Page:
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Fewer Alabama Truck Crashes Expected With New Hours of Service Rules

Jun 18, 2013 - Truck Accidents, Tuscaloosa by

The number of Tuscaloosa truck accidents will hopefully be reduced with the implementation of new hours-of-service regulations, effective July 1, 2013 and handed down by the Federal Motor Carrier Safety Administration.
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Unfortunately, many trucking companies, including the American Trucking Association, have opposed the regulations, saying it will cost them millions of dollars more than what the FMCSA has estimated. Just to implement the program, companies say, will cost them $320 million.

The FMCSA, meanwhile, anticipates the industry will see a benefit of between $135 million and $300 million annually, due to a reduction in crashes, which result in loss of productivity, hefty insurance payouts and other expenses. The agency says the cost of implementation should only be about $200 per long-haul driver, with another $270 lost annually per driver in terms of productivity loss from fewer hours of drive time.

Collectively, that amount will no doubt be substantial. But we must consider the cost of what we lose by doing nothing.

The FMCSA’s stated mission with these new measures is reduction of fatigue-related truck crashes and long-term health issues for drivers. The agency says that driver fatigue is responsible for nearly 15 percent of large-truck crashes in the U.S.

So it may cost the trucking agencies a little more, but in the end, all motorists wind up safer.

Among some of the major changes being implemented:

  • Long-haul truck drivers are limited to a maximum of eight hours of continuous driving before they will be mandated to take a half-hour break. Driving hours will also be limited to a maximum of 11 hours total, assuming the driver has had 10 consecutive hours off-duty beforehand.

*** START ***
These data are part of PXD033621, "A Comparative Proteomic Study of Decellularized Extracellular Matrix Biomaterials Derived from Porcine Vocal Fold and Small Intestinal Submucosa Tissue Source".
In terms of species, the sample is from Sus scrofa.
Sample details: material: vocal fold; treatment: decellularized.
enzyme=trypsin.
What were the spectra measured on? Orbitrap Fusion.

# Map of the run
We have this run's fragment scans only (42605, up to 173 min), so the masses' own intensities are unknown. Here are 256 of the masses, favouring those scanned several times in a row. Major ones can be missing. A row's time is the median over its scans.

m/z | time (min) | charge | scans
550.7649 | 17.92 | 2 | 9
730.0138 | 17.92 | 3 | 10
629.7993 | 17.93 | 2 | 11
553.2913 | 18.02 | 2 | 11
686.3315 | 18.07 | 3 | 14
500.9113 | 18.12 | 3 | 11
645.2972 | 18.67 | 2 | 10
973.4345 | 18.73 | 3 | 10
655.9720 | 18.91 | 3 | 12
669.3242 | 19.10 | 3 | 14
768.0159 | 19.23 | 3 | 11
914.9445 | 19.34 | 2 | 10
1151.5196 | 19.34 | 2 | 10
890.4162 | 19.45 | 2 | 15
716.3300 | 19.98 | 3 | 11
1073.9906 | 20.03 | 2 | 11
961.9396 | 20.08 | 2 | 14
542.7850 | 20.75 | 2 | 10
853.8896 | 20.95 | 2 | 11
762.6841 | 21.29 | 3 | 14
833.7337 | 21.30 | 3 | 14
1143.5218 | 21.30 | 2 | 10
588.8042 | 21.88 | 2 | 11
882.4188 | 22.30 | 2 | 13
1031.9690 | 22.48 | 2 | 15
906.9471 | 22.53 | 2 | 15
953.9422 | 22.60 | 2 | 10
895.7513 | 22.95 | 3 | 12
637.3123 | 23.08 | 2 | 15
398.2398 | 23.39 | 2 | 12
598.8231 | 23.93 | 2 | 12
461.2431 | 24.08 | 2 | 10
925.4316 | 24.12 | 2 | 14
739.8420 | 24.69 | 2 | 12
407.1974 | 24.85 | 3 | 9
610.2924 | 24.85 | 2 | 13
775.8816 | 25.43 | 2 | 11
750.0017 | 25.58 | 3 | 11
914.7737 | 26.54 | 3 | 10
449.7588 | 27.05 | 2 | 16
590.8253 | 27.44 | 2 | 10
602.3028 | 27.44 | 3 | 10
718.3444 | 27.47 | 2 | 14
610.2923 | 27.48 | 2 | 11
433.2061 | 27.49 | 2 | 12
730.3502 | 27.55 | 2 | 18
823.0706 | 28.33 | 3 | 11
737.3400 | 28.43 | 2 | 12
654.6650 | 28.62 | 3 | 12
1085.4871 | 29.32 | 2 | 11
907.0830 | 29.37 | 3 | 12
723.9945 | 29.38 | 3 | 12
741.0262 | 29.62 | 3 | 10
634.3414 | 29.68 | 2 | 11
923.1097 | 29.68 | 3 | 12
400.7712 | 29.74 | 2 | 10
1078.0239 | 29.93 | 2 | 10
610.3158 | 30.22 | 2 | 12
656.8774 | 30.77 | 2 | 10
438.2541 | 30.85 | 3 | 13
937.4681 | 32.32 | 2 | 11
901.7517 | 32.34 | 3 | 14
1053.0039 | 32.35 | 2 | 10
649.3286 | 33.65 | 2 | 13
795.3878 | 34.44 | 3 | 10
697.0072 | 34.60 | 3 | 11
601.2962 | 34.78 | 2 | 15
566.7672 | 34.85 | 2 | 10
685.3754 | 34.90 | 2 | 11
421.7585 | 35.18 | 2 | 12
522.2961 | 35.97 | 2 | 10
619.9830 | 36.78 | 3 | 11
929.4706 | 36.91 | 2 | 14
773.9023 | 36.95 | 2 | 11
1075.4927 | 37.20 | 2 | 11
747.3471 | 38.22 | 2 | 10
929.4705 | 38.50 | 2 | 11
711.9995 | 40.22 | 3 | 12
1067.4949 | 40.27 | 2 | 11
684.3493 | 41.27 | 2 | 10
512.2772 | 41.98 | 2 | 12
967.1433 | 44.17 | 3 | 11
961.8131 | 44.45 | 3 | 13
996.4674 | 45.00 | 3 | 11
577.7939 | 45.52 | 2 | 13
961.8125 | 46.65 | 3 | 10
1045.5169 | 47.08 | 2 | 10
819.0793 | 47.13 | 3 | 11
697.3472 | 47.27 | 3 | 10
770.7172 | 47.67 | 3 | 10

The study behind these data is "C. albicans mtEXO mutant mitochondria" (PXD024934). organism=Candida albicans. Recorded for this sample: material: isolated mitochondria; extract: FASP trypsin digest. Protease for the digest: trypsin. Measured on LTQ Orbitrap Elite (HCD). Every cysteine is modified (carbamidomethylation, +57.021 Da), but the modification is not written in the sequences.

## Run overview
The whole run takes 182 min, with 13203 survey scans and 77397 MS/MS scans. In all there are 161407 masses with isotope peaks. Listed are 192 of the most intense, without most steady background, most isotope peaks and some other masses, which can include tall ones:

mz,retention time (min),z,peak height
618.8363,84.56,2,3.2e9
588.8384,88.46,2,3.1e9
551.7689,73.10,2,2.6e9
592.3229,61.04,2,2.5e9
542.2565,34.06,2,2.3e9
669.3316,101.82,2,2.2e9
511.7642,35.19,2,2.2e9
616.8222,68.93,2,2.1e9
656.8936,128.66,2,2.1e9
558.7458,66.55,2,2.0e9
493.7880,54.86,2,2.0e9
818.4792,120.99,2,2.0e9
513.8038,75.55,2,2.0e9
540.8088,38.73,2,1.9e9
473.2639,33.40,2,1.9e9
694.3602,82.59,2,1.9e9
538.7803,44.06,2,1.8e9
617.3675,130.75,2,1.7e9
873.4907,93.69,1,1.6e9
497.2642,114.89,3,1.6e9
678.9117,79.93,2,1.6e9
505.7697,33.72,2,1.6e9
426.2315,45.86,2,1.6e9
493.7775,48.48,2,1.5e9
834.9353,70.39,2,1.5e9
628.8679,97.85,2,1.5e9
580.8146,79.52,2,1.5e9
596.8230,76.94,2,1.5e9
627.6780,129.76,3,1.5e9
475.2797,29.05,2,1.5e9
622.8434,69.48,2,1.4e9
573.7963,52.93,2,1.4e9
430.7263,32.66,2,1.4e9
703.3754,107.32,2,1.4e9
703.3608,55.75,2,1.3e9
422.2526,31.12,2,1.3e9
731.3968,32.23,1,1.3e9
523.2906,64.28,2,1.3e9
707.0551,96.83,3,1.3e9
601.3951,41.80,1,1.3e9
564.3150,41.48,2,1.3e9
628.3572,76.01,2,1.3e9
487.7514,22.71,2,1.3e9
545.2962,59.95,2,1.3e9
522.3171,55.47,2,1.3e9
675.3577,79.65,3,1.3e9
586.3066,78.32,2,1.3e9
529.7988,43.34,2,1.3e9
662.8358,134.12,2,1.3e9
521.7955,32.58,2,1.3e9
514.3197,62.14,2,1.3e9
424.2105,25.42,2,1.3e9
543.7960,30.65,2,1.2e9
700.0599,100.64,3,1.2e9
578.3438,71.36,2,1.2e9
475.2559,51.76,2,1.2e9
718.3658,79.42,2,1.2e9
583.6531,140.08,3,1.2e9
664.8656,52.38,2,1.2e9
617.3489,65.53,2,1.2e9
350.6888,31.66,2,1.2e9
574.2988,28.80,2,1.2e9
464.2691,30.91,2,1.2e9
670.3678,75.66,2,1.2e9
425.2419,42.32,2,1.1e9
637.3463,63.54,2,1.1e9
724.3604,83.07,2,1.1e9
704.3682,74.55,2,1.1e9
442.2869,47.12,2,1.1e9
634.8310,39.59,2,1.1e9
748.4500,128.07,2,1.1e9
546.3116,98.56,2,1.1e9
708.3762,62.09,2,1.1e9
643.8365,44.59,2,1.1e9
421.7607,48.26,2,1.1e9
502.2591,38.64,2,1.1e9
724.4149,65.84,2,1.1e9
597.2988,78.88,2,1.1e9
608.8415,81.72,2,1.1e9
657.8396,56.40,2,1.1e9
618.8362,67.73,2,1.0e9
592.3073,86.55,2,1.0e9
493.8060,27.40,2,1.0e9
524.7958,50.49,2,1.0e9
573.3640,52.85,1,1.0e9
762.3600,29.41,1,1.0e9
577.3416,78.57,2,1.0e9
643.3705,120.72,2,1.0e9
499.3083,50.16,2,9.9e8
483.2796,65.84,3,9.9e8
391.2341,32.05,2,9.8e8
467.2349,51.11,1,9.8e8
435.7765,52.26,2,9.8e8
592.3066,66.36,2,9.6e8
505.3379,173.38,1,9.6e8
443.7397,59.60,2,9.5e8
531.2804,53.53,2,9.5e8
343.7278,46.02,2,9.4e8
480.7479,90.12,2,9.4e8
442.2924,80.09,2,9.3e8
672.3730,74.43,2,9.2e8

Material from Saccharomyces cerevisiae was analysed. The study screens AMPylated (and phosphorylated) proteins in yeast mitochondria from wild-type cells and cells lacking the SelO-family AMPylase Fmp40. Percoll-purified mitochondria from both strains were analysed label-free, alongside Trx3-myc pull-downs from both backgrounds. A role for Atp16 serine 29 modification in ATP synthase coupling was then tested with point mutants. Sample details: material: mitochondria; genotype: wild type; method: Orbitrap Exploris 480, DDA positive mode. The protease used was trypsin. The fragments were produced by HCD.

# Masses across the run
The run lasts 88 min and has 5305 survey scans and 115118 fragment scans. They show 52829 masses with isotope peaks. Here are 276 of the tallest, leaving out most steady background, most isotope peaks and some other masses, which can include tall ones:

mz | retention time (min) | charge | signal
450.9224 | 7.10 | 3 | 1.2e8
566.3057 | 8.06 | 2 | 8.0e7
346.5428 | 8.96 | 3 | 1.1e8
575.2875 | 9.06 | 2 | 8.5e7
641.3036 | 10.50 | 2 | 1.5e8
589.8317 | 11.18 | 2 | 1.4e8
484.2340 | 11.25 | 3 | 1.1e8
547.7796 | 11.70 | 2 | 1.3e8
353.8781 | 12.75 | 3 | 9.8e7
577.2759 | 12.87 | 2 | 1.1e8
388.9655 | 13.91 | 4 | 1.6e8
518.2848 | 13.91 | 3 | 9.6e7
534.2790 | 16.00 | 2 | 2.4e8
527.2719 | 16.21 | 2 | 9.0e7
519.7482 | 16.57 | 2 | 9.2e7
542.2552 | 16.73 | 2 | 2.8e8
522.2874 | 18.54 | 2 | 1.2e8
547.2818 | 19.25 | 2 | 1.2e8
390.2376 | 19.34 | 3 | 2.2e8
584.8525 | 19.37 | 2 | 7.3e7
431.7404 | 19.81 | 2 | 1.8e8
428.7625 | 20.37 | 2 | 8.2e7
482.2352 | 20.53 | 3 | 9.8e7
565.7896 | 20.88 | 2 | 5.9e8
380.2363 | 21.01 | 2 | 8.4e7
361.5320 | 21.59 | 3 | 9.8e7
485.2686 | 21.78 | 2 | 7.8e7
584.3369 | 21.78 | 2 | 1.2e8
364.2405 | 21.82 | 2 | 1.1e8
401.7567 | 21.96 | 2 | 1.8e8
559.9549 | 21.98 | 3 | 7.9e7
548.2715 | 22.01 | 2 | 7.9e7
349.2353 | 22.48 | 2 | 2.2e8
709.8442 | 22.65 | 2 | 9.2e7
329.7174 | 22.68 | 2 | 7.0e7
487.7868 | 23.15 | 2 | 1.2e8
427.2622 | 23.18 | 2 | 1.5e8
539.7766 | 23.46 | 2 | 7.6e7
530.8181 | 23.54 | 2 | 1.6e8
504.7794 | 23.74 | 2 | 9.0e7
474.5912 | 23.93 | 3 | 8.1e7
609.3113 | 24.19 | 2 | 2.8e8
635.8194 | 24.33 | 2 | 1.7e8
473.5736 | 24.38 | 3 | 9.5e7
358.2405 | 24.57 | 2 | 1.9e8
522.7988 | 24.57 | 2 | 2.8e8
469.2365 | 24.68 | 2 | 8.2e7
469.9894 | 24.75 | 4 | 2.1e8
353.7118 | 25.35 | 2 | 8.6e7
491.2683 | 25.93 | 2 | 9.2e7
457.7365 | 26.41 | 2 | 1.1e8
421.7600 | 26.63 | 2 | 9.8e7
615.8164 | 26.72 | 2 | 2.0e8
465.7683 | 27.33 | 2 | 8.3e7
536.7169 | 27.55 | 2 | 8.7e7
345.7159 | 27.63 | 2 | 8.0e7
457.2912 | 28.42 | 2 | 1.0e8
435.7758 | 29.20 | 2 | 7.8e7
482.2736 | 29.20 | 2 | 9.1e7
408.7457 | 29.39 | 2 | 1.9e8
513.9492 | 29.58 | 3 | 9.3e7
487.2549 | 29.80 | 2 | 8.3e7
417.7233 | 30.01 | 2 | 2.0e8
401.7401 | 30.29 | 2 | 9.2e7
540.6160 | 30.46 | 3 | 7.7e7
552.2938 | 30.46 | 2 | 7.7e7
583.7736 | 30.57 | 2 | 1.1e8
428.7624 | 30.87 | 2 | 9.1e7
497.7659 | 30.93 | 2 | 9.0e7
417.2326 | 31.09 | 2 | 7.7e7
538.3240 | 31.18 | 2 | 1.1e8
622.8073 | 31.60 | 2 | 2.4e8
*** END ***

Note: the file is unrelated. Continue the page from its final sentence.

• The number of hours a trucker can drive in a given work week has been reduced from 82 hours down to 70 hours.
  • Truckers who max out their weekly work hours are required to take at least two nights’ rest, from 1 a.m. to 5 a.m. (Asking for two, four-hour naps in the stretch of a 70-hour work week is really not asking for much.) This is part of the provision that gives drivers the opportunity to restart their workweek by taking at least 34 hours off duty, consecutively. The re-start rule is only allowed once in a seven-day stretch.
  • Passenger-carrying commercial vehicles will have a 10-hour maximum driving limit, and that must follow 8 straight hours off-duty. These workers may not drive after having been on duty for more than 15 hours. So in other words, work conducted prior to getting behind the wheel would count toward that 15-hour provision.

The new rules are sweeping, and they are no doubt going to impact delivery times for all kinds of goods across the country. But we hope the end result will be dramatic and we’ll be seeing far fewer truckers driving with little sleep. Both drivers and carriers can face fines for violations, ranging from $1,000 to $11,000, just depending on the severity level of the infraction.

Additional Resources:

Summary of Hours of Service Regulations As of July 2013, Changes Compared to Current Rule, Federal Motor Carrier Safety Association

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